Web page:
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Change Starts Here. The One about Logic Models ICPC National Coordinating Center.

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change starts here

Change Starts Here.

The One about Logic Models

ICPC National Coordinating Center

This material was prepared by CFMC (PM-4010-096 CO 2011), the Medicare Quality Improvement Organization for Colorado under contract with the Centers for Medicare & Medicaid Services (CMS), an agency of the U.S. Department of Health and Human Services. The contents presented do not necessarily reflect CMS policy.

measurement for ic 4
Measurement for IC-4
  • Time series outcomes
    • Effect on root cause/driver
    • Success of the intervention
      • Rates; scores; rating scales
      • Best-fit line or other signal indicating improvement
      • What to do about outcomes not well portrayed as time-series
  • Intervention implementation
    • Reach/dosage of an intervention
    • Who was affected?
      • Counts
      • Rates among eligible population (offered, refused, completed)
suggested approach
Suggested approach
  • Map out a detailed, community-level logic model of the intervention strategy.
  • Select and operationalizeoutcomes and processes from the logic model.
  • Develop and enforce the system for tracking implementation and outcome.
  • Effectively report time series data.
logic model
Logic model
  • Visual representation, roadmap
    • How a program is expected to work
    • Context of the real world where the program is implemented
    • Conceptual
      • Essential components
      • Formatting is not prescriptive per se
  • Utilized in program planning, management, evaluation and communication
    • ICPCA reporting (deliverable C.4)
logic model components
Logic model components
  • Inputs
    • Resources, contributing factors
  • Outputs
    • Activities (interventions)
    • Participations (processes)
  • Outcomes
    • Short-, medium, and long-term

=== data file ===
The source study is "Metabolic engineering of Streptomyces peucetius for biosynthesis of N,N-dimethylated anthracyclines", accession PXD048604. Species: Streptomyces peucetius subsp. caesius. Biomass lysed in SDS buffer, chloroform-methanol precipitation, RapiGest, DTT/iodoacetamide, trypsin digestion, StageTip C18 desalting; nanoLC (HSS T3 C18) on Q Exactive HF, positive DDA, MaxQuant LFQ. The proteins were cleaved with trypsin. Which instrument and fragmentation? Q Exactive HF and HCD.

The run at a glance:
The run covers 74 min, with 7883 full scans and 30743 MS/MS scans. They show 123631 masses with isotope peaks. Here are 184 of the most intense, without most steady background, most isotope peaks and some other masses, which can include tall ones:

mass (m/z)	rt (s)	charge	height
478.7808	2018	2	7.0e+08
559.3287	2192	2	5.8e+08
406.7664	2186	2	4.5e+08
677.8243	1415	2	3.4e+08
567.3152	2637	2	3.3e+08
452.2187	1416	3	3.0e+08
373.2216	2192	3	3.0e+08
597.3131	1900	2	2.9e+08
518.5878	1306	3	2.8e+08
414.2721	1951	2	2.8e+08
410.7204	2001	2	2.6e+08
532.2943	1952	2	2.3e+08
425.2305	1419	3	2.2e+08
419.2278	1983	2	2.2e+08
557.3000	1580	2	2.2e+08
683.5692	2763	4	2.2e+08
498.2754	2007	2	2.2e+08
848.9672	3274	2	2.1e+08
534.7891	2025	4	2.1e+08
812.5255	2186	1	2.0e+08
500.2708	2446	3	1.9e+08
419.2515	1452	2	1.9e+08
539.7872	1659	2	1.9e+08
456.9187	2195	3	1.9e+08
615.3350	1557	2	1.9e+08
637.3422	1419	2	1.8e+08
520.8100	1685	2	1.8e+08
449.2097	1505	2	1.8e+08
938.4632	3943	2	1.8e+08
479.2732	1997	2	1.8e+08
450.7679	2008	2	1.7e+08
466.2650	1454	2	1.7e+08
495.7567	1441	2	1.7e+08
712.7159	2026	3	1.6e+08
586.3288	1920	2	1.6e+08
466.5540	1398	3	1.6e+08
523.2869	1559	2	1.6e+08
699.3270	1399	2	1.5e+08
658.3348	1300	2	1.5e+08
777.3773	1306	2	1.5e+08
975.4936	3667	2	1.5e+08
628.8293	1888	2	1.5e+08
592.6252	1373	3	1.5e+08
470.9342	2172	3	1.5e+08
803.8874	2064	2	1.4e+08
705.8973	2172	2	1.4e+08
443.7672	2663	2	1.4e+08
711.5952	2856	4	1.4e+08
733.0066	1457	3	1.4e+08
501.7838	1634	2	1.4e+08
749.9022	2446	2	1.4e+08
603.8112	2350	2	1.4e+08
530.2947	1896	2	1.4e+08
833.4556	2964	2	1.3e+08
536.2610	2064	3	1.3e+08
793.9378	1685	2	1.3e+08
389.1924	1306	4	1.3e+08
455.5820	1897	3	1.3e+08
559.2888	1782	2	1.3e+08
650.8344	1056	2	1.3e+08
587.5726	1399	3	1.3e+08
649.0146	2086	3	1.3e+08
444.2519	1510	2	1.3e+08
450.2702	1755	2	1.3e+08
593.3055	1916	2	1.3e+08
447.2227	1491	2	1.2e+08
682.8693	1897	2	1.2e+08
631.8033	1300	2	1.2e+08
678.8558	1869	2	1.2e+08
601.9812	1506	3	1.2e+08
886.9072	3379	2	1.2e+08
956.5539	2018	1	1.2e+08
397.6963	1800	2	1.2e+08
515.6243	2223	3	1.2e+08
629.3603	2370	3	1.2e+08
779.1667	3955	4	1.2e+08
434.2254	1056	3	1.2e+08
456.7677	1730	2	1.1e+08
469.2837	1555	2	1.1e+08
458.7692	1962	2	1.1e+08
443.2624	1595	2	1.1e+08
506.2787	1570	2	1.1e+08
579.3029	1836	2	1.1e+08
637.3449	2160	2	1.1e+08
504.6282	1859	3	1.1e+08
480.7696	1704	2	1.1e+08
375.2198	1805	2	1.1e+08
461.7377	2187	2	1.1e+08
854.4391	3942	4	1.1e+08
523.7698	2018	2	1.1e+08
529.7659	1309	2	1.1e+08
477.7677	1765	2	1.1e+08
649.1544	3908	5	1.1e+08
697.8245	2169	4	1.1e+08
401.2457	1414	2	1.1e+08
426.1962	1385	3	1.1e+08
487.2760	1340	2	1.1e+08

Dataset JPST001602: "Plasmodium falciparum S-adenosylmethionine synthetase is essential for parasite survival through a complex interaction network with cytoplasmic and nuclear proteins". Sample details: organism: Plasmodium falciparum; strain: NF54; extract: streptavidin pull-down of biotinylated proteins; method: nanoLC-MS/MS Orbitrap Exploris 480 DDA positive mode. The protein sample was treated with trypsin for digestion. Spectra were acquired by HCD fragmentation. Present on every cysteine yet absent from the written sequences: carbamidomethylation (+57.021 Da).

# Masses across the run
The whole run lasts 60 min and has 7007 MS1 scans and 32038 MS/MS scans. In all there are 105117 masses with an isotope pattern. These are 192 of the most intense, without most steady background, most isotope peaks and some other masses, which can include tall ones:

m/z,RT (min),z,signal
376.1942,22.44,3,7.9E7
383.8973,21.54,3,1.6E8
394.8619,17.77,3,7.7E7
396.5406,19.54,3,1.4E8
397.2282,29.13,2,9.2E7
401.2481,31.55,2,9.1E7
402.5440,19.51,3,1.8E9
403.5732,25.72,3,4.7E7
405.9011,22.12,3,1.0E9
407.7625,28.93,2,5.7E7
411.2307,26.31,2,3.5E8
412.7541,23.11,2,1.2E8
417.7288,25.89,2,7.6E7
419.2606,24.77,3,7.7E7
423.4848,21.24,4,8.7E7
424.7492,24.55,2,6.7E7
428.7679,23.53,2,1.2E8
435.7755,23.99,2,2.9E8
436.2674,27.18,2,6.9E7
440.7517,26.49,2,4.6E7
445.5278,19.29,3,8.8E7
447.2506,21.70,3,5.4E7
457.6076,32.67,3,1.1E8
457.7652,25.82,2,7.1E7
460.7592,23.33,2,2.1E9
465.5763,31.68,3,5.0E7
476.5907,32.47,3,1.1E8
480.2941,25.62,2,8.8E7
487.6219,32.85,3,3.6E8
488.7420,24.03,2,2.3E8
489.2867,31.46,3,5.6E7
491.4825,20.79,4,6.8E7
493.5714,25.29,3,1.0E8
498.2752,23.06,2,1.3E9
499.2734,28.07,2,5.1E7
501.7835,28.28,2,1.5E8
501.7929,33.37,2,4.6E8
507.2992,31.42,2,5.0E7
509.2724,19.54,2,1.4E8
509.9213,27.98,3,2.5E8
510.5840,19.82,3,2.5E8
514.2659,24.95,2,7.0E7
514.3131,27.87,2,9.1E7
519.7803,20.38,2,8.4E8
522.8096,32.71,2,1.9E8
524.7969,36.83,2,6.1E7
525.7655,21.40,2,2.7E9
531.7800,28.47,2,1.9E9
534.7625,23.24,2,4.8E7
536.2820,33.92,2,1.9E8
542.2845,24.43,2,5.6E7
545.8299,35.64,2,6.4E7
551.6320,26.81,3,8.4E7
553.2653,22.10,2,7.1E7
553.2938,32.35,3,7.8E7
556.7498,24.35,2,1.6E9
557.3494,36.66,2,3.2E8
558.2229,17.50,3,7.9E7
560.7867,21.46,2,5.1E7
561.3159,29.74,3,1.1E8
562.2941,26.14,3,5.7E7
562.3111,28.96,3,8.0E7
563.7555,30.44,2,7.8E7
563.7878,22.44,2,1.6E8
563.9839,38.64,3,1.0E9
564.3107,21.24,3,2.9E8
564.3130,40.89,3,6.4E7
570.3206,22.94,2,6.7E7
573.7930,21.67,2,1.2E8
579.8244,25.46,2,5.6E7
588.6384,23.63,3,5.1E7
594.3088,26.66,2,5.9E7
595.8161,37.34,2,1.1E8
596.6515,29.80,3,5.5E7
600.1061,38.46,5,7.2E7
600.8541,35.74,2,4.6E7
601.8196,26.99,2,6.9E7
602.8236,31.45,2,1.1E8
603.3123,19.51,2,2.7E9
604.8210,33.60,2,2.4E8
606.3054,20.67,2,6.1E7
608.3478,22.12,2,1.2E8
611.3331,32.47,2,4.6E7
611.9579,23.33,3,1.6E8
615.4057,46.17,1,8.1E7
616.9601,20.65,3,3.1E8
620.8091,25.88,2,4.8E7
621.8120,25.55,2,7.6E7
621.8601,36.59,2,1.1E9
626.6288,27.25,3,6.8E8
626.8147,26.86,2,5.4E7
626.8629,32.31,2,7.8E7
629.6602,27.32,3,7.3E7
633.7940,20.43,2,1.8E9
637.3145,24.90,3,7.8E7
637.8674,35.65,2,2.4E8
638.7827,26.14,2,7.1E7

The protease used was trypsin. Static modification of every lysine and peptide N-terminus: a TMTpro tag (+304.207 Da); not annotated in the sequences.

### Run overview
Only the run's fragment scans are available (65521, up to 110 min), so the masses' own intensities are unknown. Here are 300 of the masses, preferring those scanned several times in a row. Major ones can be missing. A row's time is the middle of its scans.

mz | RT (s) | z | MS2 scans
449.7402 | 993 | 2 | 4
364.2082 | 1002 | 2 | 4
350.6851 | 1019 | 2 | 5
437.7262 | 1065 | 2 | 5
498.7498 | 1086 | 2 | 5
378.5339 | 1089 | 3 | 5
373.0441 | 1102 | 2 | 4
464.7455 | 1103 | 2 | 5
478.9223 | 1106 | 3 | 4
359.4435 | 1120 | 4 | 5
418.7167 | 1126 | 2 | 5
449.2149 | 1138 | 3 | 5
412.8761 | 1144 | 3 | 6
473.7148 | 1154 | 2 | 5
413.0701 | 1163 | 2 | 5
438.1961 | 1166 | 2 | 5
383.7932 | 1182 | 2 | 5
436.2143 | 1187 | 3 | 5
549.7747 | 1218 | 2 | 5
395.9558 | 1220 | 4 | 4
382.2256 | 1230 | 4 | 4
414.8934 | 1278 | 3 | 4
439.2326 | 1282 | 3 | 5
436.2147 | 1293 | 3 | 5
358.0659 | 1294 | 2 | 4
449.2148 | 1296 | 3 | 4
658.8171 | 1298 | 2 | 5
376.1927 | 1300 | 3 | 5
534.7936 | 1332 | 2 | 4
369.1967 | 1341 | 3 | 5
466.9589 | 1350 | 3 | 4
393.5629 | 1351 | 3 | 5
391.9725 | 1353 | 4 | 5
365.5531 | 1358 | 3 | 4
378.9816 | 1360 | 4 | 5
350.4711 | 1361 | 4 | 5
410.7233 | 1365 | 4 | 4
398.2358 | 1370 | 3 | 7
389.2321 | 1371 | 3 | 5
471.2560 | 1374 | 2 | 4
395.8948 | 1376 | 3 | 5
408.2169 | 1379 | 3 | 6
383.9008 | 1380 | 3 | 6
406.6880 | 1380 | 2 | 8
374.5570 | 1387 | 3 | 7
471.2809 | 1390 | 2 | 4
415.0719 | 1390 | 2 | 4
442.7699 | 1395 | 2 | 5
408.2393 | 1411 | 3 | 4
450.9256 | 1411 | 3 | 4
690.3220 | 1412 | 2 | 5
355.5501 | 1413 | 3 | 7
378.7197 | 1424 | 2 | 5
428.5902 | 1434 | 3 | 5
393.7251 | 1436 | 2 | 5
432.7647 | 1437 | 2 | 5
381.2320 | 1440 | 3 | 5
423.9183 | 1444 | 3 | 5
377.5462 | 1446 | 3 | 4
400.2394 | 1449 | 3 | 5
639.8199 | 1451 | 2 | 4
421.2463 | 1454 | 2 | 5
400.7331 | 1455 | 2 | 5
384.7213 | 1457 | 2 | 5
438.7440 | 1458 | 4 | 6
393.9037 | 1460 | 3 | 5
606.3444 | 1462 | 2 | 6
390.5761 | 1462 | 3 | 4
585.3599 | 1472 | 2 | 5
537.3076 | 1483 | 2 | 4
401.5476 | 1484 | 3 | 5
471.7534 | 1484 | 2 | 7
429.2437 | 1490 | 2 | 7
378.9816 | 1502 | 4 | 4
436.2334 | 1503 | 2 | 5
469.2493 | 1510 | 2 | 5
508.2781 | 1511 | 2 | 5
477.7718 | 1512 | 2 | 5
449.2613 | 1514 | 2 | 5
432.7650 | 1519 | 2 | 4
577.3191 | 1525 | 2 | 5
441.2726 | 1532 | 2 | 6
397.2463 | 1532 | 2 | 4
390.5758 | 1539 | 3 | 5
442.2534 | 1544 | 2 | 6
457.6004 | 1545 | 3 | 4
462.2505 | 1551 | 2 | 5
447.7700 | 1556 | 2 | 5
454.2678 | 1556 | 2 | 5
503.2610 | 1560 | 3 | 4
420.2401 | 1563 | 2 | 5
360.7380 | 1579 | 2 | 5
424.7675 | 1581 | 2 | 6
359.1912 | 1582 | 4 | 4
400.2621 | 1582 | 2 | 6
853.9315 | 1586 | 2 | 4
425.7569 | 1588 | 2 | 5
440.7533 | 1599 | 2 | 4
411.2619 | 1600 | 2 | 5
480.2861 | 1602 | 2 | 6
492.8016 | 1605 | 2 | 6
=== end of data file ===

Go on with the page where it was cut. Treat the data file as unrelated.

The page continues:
• Assumptions
  • External factors
getting started inputs
Getting started: inputs

Resources and contributions to be made

  • Intervention evidence base
  • Existing partnerships and programs
  • Provider engagement; community-building
  • Demand from community stakeholders
  • Funding and support from local, regional, statewide or national initiatives (e.g., ICPCA)
  • Human resources
    • Staff (e.g., providers, community organizations, QIOs and other health care organizations)
    • Volunteers
  • Instrumental resources
    • Existing tools, technology, supplies, facility space
getting started assumptions
Getting started: assumptions

Beliefs about how the program will work in the community

  • Reported knowledge
    • Health care service delivery and utilization
    • Health behaviors
    • Community organizing
    • Other care transitions initiatives
  • RCA and other direct observations

What is done by whom; those who are affected

  • Selection of interventions targeting drivers of poor transitions and readmission
    • Data from at least one intervention must be tracked
  • Tracking of intervention implementation
    • Rates of recruitment and attrition
    • Percent of eligible population affected by interventions

Expected short-, medium-, and long-term changes and improvements

  • Short-term
    • Specific improvements in the targeted driver or root cause
  • Medium-term
    • Related outcomes along the causal path
  • Long-term
    • Improved care transitions
    • Avoided readmission
    • Improved health care utilization
  • Implications of potential negative changes or non-changes
external factors
External factors

Conditions influencing the program’s success, beyond the team’s control

  • Organizational and systemic changes
    • e.g., corporate mergers, leadership turnover
  • Developments in health policy
  • Economic shifts
  • Natural disasters
selecting outcomes ideals
Selecting outcomes: ideals

Advice from the 9th SOW Care Transitions Theme:

  • Measureable
    • Can be operationalized and clearly measured
  • Plausible
    • Is reasonably tied to the root cause
  • Moveable
    • Is likely to change in a clinically meaningful way
  • Compelling
    • Observed changes tell the story of improvement
  • Practical
    • Time series data are readily collected
selecting outcomes smart criteria
Selecting outcomes: SMART criteria
  • Specific
    • Concrete; represents what, or who, is expected to change
  • Measureable
    • Can be seen, heard, counted, etc.
  • Attainable
    • Is likely to be achieved
  • Results-oriented
    • Generates meaningful, valued results
  • Timed
    • Has an acceptable target date
  • Toolkit
    • Measurement

  • ICPCA NCC contact: Tom Ventura

[email protected]



[email protected]

The ICPC National Coordinating Center –

Change Starts Here.